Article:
Friday, March 21, 2008

Kathmandu, the cat's scribbles are due

My temporary homestead of Freak street, as the Jhochen Tole street is affectionately called by locals since the 1960's when backpacking hippies flooded the area. Freak street is kinda dead these days, dead & empty of the freak and hippie vibe that it once had.
There now hangs a spirit in the air that contains a whiff of ironic nostalgia in the body of cliche clothing shops for young western travellers following the footpath of the 60's. But beside that there are at least some good cheap local eating spots.
It's not that the place gives bad vibrations, on the contrary. The quietness and peace is true bliss! Much better than the congested Thamel area, the main tourist hood of Kathmandu, where the generalisation of everything western and touristminded really touches nerves beyond irritation through loud bumping music, heckling shopkeepers, tigerbalm hawkers and whatnot. Hence I was happy to be on Jochen Thole, just like other western folks who chose the same pick.

Durbar square, the famous square with about a double dozen wooden-roofed brick temples in different sizes.
Scene. Tour-touted tourists on the side of a nearby square gather around, watch. Photocamera's around their necks, white sneakers and gucci sunglasses. I see a bearded baba in an orange robe screaming out loud against this flock. Did he not receive but but one coin from them or does he experience the apocalypse in his own mind? Poor fella. The tourists step away from him, as if he doesn't exist nor wanting to acknowledge his persona of shouting bravery.

On one of the first days I rented a good mountainbike with suspension to go into the Nagarjun forest. So I did. 16 km's uphill to the top on a dirt road with loose stones. I guess I just like the pain of cycling up to mountain tops. It gets me into this bizarre trancelike state that feels like a thumping meditation while all kinda thoughts cross my mind and I go over them one by one. I reached the top, aching and thirsty as hell. There stood a Tibetan stupa, a place for buddhist pilgrimage. A lot of Tibetan monks and families were gathered next to it, eating self-made food that they had brought in big pans. They saw me in my exhausted state and laughed at me. They kindly offered me food and tea and all the while, especially the sweet elderly, laughed at me and it made me grin too. Laughing at me was a thing they liked doing and afterwards a western buddhist told me that Tibetan people always laugh when they find something sincerely interesting. Riding a bike up to the stupa and being white was a combination of interest apparently :)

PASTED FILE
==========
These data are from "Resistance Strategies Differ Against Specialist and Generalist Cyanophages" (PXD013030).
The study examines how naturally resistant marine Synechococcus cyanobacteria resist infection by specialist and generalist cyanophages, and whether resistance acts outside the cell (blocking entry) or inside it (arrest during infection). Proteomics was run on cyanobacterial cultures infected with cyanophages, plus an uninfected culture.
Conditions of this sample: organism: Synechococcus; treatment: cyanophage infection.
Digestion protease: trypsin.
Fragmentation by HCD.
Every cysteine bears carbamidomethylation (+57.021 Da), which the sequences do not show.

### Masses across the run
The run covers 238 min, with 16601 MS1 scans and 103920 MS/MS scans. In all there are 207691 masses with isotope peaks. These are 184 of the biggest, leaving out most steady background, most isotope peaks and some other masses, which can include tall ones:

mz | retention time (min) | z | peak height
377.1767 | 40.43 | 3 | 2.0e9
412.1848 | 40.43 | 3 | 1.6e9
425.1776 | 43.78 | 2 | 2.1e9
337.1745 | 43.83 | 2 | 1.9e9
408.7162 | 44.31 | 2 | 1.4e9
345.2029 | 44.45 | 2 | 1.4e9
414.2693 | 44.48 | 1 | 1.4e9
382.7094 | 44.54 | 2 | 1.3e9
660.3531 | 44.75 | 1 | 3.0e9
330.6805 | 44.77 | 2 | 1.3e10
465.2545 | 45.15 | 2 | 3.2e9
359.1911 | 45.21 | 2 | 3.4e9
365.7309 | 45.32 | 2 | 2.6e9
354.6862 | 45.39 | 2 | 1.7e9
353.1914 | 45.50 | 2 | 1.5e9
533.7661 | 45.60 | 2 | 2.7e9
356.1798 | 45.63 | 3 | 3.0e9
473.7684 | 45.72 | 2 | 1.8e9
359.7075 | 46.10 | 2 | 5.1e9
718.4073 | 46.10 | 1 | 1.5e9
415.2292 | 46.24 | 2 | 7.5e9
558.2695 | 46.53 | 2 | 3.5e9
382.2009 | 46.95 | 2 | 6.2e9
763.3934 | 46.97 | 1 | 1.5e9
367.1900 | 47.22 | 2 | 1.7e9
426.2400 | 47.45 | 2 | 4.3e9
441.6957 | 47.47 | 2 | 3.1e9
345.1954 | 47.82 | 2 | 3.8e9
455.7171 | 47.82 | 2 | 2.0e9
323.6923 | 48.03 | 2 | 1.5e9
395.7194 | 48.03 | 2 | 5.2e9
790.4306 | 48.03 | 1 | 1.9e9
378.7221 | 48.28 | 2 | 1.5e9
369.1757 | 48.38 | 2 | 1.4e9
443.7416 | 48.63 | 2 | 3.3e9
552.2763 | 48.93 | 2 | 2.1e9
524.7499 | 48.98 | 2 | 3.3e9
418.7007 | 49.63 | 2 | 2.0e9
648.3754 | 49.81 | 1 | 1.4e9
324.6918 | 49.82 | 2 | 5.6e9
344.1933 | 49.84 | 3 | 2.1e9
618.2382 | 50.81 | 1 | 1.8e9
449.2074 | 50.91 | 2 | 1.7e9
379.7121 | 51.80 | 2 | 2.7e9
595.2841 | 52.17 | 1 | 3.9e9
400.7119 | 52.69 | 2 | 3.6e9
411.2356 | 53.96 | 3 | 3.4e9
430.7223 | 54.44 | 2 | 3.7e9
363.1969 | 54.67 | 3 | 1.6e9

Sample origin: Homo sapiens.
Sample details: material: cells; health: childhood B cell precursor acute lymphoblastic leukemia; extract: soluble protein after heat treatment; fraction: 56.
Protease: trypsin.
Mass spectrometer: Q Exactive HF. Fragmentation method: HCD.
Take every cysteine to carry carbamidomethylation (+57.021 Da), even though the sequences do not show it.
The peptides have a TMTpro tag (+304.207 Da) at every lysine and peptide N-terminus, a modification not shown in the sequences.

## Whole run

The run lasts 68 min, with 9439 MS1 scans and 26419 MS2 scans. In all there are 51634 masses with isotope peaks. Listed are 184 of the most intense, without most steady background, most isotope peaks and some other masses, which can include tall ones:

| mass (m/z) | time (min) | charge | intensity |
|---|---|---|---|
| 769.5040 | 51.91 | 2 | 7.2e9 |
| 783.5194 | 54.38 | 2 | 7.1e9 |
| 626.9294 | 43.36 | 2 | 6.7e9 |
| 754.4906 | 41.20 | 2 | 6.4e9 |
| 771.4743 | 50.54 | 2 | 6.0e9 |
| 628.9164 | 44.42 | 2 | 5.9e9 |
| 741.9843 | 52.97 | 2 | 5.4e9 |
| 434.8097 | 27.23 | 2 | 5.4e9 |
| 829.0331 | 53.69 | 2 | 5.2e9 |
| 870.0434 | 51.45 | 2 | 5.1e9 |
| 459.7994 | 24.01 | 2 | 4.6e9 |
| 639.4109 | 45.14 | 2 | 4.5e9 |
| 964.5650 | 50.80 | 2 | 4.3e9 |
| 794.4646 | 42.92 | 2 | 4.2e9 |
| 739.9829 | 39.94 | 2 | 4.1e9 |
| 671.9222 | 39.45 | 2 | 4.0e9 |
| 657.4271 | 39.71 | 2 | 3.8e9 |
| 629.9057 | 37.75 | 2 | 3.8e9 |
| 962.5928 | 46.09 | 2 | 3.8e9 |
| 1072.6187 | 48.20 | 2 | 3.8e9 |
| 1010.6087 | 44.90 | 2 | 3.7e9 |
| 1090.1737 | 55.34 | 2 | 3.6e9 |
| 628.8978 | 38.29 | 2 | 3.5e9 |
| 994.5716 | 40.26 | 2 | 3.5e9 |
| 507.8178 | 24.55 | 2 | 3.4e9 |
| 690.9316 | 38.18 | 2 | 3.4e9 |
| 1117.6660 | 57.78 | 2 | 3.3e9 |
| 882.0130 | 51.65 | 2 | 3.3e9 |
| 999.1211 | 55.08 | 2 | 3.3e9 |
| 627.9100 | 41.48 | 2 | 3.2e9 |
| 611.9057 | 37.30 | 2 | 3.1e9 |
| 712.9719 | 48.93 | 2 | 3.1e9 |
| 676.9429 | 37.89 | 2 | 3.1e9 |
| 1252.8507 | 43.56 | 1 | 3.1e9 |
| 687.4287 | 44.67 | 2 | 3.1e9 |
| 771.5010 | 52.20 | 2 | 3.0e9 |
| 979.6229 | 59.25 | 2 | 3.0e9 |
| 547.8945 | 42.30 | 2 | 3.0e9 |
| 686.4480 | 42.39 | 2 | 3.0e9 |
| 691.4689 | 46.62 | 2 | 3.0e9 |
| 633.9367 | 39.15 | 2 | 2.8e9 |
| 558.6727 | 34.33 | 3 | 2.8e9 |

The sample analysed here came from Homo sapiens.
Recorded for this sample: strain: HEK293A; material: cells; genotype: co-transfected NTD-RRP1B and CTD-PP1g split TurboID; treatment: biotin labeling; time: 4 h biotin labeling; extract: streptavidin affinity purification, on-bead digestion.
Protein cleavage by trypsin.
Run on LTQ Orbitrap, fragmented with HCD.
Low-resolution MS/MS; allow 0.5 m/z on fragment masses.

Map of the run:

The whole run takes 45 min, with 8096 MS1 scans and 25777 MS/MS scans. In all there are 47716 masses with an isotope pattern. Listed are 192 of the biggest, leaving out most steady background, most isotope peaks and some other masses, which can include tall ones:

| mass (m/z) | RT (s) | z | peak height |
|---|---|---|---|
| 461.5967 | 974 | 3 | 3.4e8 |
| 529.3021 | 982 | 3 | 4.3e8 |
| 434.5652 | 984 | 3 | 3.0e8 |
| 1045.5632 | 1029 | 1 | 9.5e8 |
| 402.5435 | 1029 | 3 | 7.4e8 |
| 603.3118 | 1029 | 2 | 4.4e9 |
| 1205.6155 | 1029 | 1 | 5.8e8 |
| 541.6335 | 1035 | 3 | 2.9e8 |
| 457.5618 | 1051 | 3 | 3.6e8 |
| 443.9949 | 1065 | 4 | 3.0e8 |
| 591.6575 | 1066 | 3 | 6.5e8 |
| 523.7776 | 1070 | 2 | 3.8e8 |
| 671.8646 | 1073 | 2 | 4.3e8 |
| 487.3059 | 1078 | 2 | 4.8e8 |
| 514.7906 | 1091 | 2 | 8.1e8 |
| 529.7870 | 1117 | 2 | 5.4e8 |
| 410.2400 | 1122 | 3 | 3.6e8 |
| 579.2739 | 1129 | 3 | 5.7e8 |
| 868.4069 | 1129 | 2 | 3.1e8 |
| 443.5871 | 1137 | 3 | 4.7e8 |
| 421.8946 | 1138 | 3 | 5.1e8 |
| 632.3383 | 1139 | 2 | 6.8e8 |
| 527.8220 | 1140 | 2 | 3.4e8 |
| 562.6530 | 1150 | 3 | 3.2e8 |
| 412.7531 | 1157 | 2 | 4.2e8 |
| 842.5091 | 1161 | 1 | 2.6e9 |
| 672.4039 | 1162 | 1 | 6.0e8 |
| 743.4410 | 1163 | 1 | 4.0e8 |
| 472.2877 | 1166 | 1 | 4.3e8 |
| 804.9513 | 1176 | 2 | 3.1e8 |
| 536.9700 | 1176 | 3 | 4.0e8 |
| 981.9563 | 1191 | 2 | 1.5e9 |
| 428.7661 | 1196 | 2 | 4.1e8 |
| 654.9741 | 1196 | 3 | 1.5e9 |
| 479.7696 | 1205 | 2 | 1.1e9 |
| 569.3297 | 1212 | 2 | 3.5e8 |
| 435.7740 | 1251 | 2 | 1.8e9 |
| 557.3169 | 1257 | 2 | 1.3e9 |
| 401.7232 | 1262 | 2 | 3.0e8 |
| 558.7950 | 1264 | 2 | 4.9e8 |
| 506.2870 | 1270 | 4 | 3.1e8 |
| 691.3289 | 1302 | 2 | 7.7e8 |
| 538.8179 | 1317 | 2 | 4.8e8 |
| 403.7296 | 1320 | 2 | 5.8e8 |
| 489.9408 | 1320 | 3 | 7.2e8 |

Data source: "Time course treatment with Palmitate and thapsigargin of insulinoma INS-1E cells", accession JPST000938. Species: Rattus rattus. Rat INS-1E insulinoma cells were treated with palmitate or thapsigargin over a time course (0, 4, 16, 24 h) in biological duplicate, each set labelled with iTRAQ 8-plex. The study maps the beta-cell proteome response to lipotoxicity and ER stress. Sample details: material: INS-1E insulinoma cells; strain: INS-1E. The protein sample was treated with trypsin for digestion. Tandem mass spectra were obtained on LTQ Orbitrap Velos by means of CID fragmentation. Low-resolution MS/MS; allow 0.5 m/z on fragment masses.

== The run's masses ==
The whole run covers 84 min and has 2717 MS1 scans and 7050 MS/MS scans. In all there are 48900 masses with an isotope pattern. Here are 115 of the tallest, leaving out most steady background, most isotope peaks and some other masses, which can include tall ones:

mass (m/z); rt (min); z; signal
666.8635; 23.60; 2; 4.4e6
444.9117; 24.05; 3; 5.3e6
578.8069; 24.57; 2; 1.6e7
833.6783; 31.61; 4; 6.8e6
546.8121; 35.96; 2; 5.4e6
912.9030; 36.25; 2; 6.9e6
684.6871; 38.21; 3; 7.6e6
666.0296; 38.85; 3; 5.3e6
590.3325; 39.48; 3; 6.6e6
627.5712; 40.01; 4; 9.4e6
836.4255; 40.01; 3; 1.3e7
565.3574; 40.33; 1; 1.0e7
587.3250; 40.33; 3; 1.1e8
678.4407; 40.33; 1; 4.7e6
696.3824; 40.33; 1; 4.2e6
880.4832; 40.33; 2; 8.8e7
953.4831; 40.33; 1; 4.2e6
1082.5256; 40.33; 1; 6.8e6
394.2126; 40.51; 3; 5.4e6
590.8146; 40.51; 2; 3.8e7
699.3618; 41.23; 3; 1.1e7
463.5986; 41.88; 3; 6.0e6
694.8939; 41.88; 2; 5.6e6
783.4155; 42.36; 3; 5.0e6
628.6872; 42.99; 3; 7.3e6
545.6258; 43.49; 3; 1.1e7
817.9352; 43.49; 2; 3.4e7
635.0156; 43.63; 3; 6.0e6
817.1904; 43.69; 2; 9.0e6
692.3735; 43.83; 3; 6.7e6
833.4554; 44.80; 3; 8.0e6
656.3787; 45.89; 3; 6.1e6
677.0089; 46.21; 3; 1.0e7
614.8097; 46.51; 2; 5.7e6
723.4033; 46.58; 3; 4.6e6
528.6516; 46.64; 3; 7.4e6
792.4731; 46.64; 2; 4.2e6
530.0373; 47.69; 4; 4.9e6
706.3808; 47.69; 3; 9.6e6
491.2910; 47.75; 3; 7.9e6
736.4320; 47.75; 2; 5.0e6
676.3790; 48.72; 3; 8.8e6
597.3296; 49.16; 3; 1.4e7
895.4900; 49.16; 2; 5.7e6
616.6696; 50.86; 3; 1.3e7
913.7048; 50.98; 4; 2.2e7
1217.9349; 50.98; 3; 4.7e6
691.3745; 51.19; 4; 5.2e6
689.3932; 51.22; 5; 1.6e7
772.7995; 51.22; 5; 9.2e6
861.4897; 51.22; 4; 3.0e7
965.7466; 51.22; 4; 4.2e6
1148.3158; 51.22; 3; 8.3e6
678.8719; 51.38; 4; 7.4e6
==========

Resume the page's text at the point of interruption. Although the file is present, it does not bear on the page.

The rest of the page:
On the way down the mountain, I rushed with vivid speed. Cutting corners, shrieking brakes and jumps, adrenaline extravaganza wow! I saw a wild deer who jumped off the road and into the bushes and from high up peeked at me untill it dashed away. I also saw 2 pair of wild lemurs (those sort of monkey styled cats) clutching around a tree.
Back before it was dark, back into the smoggy nastiness of Kathmandu traffic and I was happy to have bought a mouthcap as you do need it, unless you revel in choking on fumes. In the evening, the sisters from Tasmania also arrived in the same hotel as we half had agreed upon back in Pokhara before the Chitwan trip. It's fun to be around people you know better, even just for a little while. For that reason it was also no coincidence that the sisters bumped into some friends that they met in India months before. And so a little group of freak streeters was formed.